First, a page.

Dreams's Reviews > Crow's Row

Crow's Row by Julie Hockley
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This book actually surprised me...
I decided to read it based on a recommendation that was given to me based on another book I liked, "Beautiful Disaster" by Jamie McGuire.


When I read the summary of this one, I was a bit concerned. I often find the "kidnapped/Stockholm syndrome" type stories a little too cliche and worried this one might pan out that way too.

What I found was a very well written story, full of in depth character development, a story that had a good plot, and an ending I didn't expect.

Hockley's writing is refreshing...not to sound puritanical, because I am not, but, often I get sick of what I feel is the over use of explicit language in books. Sometimes it doesn't even make sense with the story or characters and I feel like authors just throw it in there for the shock factor. There may have been some but, I can't recall even one curse word in this book. To me, a good writer can tell a story with or without the use of whatever language they want and it shouldn't be the focal point of the story- it was not in Crows Row.

The conveyance of emotion in this story is beautifully done. Hockley had a way of drawing me into Emily's world even when it wasn't a very pretty place to be. One of my favorite quotes of the book was from Emily's point of view...I won't mention who or what she's talking about...you can read the book and find out :)

"Love is excruciating, especially when you can feel it slipping through your fingers and there is nothing you can do about it. Like someone was playing tug-of-war with my limbs, ripping to shreds whatever was left behind. What it would feel like when love was lost...I wouldn't survive that. I closed my eyes willing the tears to stay hidden behind my eyelids and focusing on breathing in and out instead of the pain that was ramming in my heart."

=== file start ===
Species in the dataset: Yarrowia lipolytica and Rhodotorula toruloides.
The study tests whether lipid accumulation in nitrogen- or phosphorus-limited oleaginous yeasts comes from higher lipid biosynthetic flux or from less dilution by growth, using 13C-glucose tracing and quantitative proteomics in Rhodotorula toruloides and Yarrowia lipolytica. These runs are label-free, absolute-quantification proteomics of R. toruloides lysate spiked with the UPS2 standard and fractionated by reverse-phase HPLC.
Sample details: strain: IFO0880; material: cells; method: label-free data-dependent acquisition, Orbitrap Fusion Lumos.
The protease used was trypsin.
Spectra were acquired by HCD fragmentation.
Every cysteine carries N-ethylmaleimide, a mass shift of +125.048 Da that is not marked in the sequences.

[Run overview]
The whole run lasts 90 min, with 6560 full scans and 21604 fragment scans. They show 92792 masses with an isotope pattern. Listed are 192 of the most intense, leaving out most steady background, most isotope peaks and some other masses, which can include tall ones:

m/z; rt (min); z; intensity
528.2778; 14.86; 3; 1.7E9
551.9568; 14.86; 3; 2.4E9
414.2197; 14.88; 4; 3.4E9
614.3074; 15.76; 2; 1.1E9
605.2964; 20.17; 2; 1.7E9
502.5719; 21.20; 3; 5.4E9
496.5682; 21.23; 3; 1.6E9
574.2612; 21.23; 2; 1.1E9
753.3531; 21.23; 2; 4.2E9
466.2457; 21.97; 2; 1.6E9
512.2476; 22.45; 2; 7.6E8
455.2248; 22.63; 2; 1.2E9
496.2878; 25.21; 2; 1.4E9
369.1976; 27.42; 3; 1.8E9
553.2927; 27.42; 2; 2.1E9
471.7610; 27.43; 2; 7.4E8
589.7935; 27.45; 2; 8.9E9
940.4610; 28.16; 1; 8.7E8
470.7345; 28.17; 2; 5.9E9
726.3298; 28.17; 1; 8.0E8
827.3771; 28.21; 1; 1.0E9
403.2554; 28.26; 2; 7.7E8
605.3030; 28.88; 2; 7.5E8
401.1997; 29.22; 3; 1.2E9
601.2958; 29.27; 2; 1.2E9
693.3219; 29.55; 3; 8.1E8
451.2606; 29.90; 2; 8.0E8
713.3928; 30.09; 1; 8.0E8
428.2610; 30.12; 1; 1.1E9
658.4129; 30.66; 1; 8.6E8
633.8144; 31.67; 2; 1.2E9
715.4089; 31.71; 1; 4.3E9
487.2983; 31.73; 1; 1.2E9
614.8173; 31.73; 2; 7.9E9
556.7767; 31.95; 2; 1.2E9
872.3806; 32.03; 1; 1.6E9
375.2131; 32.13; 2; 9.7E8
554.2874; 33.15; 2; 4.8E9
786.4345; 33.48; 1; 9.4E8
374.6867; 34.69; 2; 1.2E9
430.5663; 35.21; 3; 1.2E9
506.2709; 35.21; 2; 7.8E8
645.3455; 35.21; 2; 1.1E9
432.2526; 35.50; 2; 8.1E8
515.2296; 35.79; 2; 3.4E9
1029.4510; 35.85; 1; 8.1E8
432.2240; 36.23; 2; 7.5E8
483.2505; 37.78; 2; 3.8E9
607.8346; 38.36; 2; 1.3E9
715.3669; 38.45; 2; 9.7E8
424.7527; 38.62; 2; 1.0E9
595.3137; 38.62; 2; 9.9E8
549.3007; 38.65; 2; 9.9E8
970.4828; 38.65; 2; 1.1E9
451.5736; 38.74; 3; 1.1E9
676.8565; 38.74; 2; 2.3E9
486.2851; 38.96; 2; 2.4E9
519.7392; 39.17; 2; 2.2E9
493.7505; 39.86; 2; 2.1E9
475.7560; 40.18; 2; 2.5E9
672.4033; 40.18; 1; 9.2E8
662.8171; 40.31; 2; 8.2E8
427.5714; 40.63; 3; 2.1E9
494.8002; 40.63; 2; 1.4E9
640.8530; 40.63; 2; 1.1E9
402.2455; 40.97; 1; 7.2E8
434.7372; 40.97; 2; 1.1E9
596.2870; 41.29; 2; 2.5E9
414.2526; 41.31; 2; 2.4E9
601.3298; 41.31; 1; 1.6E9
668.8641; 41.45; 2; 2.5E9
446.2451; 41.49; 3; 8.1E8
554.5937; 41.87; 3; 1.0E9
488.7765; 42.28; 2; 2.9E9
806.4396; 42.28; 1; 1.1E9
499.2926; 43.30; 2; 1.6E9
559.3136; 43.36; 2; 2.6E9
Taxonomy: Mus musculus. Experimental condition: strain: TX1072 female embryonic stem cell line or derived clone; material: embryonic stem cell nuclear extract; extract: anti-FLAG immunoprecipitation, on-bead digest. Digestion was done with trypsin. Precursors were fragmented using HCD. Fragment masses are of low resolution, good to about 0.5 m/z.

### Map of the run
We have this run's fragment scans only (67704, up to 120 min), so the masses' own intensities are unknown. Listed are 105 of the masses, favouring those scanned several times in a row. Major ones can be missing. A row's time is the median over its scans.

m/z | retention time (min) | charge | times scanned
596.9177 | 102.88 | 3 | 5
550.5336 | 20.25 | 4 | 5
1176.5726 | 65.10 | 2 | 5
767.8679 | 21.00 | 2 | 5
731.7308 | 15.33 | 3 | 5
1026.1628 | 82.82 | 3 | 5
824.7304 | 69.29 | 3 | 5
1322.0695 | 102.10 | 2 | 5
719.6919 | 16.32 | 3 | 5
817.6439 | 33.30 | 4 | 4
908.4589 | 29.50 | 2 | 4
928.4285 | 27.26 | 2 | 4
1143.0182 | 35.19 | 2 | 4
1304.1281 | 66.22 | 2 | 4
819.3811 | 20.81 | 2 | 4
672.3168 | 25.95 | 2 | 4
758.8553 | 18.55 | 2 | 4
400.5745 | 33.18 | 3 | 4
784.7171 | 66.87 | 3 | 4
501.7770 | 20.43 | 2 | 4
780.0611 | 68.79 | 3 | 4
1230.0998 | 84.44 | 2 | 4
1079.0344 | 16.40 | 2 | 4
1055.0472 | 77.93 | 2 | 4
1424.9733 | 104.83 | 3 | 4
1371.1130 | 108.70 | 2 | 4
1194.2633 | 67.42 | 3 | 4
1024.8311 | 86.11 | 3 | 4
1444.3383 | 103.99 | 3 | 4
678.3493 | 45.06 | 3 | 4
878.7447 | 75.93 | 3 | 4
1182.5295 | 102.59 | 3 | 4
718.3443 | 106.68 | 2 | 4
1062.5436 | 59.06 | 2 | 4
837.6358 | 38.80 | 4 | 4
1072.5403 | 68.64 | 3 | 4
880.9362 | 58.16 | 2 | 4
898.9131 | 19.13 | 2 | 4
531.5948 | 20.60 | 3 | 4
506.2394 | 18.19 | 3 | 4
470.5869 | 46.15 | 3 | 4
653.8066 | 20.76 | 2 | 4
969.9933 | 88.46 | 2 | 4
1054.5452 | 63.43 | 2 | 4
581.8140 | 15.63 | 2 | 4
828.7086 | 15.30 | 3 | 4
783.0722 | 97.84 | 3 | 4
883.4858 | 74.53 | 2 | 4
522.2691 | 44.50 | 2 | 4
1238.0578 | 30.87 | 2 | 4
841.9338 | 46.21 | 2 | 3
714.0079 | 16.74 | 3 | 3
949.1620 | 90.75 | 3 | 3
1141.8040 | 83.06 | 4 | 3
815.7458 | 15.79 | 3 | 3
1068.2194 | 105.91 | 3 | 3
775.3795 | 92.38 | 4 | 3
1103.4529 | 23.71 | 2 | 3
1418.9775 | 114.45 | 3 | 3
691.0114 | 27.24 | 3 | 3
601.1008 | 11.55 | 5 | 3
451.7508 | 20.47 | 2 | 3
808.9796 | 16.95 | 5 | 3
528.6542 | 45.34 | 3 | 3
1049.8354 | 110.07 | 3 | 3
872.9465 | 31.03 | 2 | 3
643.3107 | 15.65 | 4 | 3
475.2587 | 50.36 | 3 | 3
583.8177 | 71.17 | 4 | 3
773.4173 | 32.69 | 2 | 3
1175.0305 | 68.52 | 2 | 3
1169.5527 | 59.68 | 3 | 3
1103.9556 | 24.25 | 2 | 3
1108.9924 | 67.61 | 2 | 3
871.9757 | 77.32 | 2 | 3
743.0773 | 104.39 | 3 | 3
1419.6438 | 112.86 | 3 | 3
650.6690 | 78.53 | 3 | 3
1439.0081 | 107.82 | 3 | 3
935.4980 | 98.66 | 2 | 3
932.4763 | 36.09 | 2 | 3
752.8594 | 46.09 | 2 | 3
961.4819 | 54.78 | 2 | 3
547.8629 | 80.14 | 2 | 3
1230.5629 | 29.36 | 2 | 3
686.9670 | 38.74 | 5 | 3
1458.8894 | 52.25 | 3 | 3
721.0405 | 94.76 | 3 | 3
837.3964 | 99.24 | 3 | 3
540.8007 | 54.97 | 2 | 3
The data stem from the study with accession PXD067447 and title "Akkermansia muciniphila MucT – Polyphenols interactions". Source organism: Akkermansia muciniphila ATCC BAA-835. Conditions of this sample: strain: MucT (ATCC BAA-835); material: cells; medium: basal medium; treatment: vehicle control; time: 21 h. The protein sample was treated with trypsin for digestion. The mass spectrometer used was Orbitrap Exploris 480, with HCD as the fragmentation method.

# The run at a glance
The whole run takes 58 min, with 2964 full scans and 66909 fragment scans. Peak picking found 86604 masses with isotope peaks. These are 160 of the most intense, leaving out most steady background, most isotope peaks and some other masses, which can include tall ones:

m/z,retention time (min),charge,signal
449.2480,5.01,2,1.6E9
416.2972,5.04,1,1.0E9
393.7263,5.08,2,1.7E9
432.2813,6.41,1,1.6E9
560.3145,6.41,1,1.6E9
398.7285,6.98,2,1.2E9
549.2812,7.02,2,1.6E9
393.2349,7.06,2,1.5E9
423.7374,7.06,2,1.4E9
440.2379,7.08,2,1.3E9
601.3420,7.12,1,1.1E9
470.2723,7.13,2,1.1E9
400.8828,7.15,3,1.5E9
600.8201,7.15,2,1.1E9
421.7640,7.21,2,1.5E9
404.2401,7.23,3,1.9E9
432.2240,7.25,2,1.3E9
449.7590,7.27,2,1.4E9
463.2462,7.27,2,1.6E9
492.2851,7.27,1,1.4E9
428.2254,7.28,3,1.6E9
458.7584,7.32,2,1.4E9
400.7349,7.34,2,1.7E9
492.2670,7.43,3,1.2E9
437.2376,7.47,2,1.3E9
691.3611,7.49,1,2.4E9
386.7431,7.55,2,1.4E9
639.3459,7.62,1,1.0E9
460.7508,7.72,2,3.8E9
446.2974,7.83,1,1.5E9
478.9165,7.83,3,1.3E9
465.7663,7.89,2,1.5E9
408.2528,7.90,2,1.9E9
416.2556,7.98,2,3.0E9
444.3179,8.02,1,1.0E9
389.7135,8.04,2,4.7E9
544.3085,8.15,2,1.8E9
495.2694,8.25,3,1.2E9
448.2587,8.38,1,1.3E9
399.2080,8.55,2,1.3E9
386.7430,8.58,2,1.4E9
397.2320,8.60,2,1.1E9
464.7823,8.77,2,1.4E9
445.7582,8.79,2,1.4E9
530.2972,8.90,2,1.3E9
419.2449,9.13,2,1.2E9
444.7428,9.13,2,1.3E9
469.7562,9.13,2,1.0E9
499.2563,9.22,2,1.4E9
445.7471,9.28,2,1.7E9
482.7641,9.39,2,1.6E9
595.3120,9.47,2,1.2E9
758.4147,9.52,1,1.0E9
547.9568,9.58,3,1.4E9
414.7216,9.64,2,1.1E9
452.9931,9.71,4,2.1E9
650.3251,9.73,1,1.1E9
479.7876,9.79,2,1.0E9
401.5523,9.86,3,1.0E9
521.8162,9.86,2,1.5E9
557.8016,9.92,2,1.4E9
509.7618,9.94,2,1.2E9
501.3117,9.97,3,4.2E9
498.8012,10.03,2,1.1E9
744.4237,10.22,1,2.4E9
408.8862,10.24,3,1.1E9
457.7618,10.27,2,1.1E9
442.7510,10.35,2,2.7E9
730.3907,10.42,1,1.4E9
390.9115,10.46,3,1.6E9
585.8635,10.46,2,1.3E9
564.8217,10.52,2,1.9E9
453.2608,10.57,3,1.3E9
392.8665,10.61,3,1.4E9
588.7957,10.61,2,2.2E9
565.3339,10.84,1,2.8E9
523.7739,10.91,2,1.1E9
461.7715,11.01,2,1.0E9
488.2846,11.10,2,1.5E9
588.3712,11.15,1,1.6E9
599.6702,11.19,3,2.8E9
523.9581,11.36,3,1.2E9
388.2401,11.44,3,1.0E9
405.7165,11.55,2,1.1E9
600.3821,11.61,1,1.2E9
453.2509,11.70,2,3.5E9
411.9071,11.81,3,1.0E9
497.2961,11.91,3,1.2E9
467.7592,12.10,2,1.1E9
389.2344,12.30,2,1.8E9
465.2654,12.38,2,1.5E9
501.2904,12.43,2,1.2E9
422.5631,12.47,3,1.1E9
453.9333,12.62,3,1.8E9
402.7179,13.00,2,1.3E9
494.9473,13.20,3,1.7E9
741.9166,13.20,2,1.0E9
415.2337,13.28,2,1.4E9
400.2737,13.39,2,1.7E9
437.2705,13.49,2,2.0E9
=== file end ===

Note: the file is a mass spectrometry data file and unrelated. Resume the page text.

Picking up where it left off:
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Quotes Dreams Liked

Julie Hockley
“How do you know when you're There, I had once wondered. Maybe you're lucky enough to notice the moment it's happening to you. Maybe you're able to block out all the other stuff that is, in the end, just background noise. But, most often, you don't know that you were There until you lose it, or until it gets taken away from you. When you look back, you clearly see that time, that place, when all the pieces of you had finally fit together to make you blissfully happy, make you your whole self. Like one of those jumbo puzzles that take up your entire kitchen table for weeks, the tiny pieces are just cardboard shapes with colors splashed on them, and they don't make any sense until you find their rightful place among the other pieces. When you put the last piece into place and the pieces now form a complete picture, that's when you're There. But while you were busy thinking about gluing the puzzle together, so that the pieces would never be apart again, someone comes from behind you, destroys the last piece and throws the rest of the pieces away. Even if you could muster up enough courage to put the pieces back together, the picture would never be complete again, because of the last missing piece...which, as it turned out, was smack in the middle, or in the heart, of the picture.”
Julie Hockley, Crow's Row

Julie Hockley
“Love is excruciating, especially when you can feel it slipping through your fingers and there is nothing you can do about it. Like someone was playing tug-of-war with my limbs, ripping to shreds whatever was left behind. What it would feel like when love was lost...I wouldn't survive that. I closed my eyes willing the tears to stay hidden behind my eyelids and focusing on breathing in and out instead of the pain that was ramming in my heart.”
Julie Hockley, Crow's Row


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